Republicanism in Massachusetts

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Republicanism in Massachusetts

Michael Winship perceives republicanism in Massachusetts as Godly republicanism. This term is used by Winship to refer to the constitutional arrangement that required the Republican in Massachusetts to preserve the liberty of the people as well as the purity of the church. Winship’s Godly republicanism suggests a methodically engaging study Legend of religious evangelists whose diligent moralities lead to the rise of a fresh political tradition, and ultimately a new nation. Winship believed that the early settlement at Plymouth Plantation deemed necessary for the establishment of the American colonies' religious and political vision. The religious and political visions of American were deeply bound together by the opposition of political tyranny and religious tyranny (Winship 430). Michael Winship views republicanism as a way of preserving the purity of the church while Stanwood research seeks the rationality of how Puritans view politics.

Winship traced the radical puritan traditions of the people of England and radicalization in the reign of King James of Netherlands. Further analysis by Winship exposes the existence of many different immigrants. In Winship’s view, Puritans are referred to the individuals who promoted church reforms and the comprehensive unity of the church-state. Winship clearly outlined the perceptive differences among the (Winship 435):

  1. Presbyterian Puritans who intended to replace the bishops with national and regional synods of Godly pastors and lay elders.
  2. Congregational Puritans who sought churches organized by covenants and ministers elected by congregations with an aim of insulating congregations from corruptive abuses.
  3. Militant congregational Puritans who declined to baptize or offer the Lord’s Supper to anyone who did not worship with the Anglican Church.
  4. Moderate separatists who “detached themselves from the Church of England but still enjoyed fellowship with the Puritans who shared their general theology, especially with the determined congregational Puritans” (Winship 436). This class included individuals like William Bradford, the governor of Plymouth and John Winthrop from Massachusetts.
  5. Radical separates who totally wanted to break away from Anglicanism.

Winship goes further to ascertain that the religious and political lives of the puritans remained untainted by the antichrist, which eventually led to the development Godly republicanism (Winship 440).

On the other hand, Owen Stanford, a philosopher also tries to understand and rationalize the political idea of the Puritans. According to Stanford, there existed various fractions and radicals in the religious and political lives of the people of Massachusetts. Stanford goes ahead to clarify that the Catholic seemed like a common enemy for the radicals in Massachusetts and for that, they underwent persecution. Contrary to Winship’s perception of republicanism in Massachusetts, Stanford exposes a society tainted and corrupted with the anti-Christ and showed no sign of any form of Godly republicanism as Winship claimed. Owen’s study on Puritan political ideas totally differed from what Winship described Godly republicanism (Stanwood 490).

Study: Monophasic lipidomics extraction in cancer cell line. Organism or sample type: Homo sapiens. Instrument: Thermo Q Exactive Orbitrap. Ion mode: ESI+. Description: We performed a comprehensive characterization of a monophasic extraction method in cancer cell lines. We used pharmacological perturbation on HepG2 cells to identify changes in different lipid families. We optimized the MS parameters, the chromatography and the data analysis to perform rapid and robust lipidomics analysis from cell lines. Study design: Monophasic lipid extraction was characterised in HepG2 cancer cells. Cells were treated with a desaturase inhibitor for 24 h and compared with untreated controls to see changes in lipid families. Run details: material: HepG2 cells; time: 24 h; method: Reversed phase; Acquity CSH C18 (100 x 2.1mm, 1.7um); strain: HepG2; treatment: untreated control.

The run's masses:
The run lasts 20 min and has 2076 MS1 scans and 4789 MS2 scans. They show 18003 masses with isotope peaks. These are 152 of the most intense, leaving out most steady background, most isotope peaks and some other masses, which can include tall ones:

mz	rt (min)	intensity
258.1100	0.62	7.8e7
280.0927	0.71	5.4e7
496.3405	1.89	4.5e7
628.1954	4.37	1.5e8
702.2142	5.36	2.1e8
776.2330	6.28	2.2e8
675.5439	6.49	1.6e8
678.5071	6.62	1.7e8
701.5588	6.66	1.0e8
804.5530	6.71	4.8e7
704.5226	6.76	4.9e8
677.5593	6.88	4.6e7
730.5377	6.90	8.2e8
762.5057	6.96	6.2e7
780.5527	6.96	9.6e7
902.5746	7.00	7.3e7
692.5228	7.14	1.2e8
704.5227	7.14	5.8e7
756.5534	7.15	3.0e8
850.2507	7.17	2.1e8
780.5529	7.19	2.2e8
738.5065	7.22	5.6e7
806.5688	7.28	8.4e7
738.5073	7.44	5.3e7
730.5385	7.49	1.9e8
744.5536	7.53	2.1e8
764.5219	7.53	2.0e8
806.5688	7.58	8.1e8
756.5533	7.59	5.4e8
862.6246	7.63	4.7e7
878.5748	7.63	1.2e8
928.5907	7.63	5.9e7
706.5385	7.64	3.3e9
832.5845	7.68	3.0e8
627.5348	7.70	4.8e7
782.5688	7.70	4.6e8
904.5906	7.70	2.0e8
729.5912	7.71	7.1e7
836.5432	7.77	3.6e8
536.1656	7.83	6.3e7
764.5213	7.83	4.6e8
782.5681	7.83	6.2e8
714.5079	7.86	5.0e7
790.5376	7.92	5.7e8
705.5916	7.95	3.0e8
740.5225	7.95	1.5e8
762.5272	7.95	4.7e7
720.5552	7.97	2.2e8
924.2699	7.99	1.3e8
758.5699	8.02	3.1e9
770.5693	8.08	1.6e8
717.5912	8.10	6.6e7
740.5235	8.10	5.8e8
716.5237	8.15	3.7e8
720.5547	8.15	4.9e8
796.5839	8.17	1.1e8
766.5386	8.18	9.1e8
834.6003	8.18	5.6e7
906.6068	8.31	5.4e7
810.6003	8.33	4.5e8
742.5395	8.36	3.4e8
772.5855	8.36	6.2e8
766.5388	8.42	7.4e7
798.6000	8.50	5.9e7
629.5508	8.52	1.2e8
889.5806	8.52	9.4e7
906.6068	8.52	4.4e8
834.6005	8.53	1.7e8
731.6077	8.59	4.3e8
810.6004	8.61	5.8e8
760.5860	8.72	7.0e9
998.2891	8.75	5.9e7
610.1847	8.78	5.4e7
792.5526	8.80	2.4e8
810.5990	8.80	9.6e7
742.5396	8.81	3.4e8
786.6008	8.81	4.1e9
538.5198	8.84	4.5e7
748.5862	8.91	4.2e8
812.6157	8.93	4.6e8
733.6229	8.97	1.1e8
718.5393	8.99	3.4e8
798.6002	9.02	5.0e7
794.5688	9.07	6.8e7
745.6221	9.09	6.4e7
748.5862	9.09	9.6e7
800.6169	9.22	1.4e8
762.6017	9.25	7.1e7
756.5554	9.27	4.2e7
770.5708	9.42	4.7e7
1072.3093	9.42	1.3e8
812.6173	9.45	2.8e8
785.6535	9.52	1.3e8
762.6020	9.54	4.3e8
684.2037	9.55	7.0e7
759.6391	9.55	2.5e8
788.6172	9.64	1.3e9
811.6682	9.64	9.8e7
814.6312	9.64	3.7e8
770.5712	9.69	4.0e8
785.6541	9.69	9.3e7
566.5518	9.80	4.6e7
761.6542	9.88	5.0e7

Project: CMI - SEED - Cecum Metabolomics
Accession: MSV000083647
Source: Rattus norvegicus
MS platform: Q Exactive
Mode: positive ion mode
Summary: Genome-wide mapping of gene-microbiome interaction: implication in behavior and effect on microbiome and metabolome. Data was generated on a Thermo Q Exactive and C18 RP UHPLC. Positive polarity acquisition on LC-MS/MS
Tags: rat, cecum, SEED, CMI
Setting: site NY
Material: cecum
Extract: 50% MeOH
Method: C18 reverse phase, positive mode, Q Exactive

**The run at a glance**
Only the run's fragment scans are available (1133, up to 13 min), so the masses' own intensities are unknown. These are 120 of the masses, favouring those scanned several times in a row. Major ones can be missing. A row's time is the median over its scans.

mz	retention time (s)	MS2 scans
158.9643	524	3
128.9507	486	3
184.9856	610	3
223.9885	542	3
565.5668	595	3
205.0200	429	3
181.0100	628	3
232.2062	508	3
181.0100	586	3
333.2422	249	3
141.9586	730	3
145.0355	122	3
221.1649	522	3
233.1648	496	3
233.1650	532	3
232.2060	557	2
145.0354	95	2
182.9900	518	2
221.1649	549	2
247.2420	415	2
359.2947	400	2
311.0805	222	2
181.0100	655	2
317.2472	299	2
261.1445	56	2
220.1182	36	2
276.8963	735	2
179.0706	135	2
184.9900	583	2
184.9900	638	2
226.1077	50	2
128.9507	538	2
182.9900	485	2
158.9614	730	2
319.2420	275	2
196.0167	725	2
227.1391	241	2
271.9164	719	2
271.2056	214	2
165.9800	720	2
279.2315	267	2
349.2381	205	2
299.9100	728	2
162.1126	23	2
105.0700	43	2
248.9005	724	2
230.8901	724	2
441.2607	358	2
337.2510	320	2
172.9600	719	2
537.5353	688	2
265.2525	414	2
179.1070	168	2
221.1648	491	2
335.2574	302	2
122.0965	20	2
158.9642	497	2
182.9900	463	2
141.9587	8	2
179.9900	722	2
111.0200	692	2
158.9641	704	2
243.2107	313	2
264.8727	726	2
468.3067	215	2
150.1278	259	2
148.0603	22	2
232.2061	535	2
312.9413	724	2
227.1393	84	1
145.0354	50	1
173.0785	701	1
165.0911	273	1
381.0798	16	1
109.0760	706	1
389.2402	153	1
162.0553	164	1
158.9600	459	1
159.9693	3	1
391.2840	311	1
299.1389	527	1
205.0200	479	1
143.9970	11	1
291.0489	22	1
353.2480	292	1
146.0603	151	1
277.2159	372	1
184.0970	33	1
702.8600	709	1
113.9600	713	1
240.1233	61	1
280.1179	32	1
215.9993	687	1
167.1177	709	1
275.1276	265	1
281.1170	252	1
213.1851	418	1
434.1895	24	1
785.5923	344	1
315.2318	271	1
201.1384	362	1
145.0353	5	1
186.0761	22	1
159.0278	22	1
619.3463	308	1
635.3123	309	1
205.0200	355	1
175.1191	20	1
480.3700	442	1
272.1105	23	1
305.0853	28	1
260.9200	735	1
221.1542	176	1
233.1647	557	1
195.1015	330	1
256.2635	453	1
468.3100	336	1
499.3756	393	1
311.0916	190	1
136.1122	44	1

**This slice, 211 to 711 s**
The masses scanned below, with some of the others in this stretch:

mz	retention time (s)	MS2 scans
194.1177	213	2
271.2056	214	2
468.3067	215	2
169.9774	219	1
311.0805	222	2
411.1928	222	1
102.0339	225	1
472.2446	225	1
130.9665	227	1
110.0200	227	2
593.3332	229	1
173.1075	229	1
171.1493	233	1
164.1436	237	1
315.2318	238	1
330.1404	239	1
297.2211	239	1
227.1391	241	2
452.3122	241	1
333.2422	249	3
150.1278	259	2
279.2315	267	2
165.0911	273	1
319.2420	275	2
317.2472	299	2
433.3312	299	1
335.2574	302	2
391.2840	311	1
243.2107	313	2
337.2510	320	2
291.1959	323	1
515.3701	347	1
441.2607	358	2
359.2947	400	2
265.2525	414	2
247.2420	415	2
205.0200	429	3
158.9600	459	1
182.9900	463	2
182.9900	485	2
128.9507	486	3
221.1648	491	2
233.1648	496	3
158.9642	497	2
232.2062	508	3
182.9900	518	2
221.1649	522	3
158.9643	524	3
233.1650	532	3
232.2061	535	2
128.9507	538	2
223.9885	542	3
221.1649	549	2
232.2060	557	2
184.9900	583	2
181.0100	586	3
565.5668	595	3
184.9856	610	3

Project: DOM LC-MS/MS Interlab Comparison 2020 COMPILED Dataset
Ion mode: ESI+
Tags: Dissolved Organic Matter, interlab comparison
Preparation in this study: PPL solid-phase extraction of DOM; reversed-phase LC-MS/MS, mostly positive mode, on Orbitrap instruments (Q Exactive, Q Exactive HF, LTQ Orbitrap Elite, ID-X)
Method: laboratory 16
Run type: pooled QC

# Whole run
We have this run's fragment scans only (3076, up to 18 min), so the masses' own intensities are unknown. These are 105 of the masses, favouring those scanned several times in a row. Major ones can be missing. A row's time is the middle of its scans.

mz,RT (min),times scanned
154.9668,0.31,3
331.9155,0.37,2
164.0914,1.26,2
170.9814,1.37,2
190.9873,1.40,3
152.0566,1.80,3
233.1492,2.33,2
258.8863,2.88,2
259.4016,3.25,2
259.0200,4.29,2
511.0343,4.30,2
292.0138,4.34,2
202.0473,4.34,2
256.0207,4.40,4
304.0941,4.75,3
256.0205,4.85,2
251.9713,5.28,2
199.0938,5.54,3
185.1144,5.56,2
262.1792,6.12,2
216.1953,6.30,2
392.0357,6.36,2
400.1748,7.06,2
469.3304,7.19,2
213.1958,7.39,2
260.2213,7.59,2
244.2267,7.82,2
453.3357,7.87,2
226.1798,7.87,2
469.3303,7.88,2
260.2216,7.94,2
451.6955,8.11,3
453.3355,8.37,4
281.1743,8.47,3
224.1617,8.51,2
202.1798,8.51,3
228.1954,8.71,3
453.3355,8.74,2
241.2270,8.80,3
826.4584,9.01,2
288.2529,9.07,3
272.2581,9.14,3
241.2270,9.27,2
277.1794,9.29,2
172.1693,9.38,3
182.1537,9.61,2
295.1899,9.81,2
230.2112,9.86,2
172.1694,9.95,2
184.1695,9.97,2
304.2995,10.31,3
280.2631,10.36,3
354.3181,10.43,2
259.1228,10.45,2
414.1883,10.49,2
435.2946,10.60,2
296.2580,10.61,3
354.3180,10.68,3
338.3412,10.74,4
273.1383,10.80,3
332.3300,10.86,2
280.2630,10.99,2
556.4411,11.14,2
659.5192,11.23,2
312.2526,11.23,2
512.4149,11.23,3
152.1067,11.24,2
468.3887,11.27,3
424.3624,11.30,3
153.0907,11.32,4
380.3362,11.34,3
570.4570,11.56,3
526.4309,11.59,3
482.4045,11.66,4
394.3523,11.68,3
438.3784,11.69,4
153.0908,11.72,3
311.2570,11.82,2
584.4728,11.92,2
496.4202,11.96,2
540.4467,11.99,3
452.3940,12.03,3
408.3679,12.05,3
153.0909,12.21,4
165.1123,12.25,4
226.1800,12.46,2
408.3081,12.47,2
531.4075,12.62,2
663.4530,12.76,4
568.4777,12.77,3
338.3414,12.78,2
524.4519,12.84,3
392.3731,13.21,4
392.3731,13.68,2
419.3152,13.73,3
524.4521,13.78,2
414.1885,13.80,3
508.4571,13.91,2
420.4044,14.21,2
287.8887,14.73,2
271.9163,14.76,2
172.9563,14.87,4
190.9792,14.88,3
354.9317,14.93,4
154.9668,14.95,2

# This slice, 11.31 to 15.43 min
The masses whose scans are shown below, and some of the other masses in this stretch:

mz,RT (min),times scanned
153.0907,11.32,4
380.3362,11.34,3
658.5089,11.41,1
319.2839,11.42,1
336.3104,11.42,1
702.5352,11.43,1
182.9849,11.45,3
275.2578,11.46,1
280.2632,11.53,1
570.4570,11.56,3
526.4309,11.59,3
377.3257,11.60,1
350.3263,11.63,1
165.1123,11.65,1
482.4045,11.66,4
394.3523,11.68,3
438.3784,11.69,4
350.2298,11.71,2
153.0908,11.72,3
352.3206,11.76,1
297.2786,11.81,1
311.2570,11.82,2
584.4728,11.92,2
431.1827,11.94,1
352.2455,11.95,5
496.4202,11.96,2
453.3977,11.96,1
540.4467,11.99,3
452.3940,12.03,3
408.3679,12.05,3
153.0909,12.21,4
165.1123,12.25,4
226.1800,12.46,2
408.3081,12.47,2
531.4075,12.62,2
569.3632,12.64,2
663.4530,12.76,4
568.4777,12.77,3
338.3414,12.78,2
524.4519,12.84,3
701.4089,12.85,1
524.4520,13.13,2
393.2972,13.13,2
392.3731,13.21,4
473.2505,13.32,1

Stanwood’s research exposed the real truth behind the Republican life of the people of Massachusetts, and Religious purity did not reflect republicanism in Massachusetts. According to Stanwood, the French worked hard to hurt the efforts of the Englishmen in the establishment of trade connections and the Indian missions of the Iroquois. Confusion and disunity marred the whole of England (Stanwood 496). Finally, Stanwood’s research on the Puritans exposes an individualistic society that did not care about the welfare of others and valued no peace and harmony. 


It is evident that the perception of republicanism is Massachusetts is very different. It is said to be not only a way of sustaining people’s freedom but also a way of ensuring the purity of the church. The role of the puritans is to basically preserve the church purity and also reforms. There were various puritans in Massachusetts who included congregational puritans and Presbyterian puritans amongst others. On the other hand, Owen aimed at educating the people the true difference between republicanism and religious purity. He argues that puritans are selfish as they do not consider the welfare of other beings in the society. In addition, he states that they place no value on harmony and peace.

Works Cited:

Winship, Michael. P. "Godly Republicanism and the Origins of the Massachusetts Polity."William and Mary Quarterly 63.3 (2006): 427-462. Web. 

Stanwood, Owen. "The Protestant Moment: Antipopery, the Revolution of 1688–1689, and the   Making of an Anglo‐American Empire." Journal of British Studies46.3 (2007): 481-508.Web.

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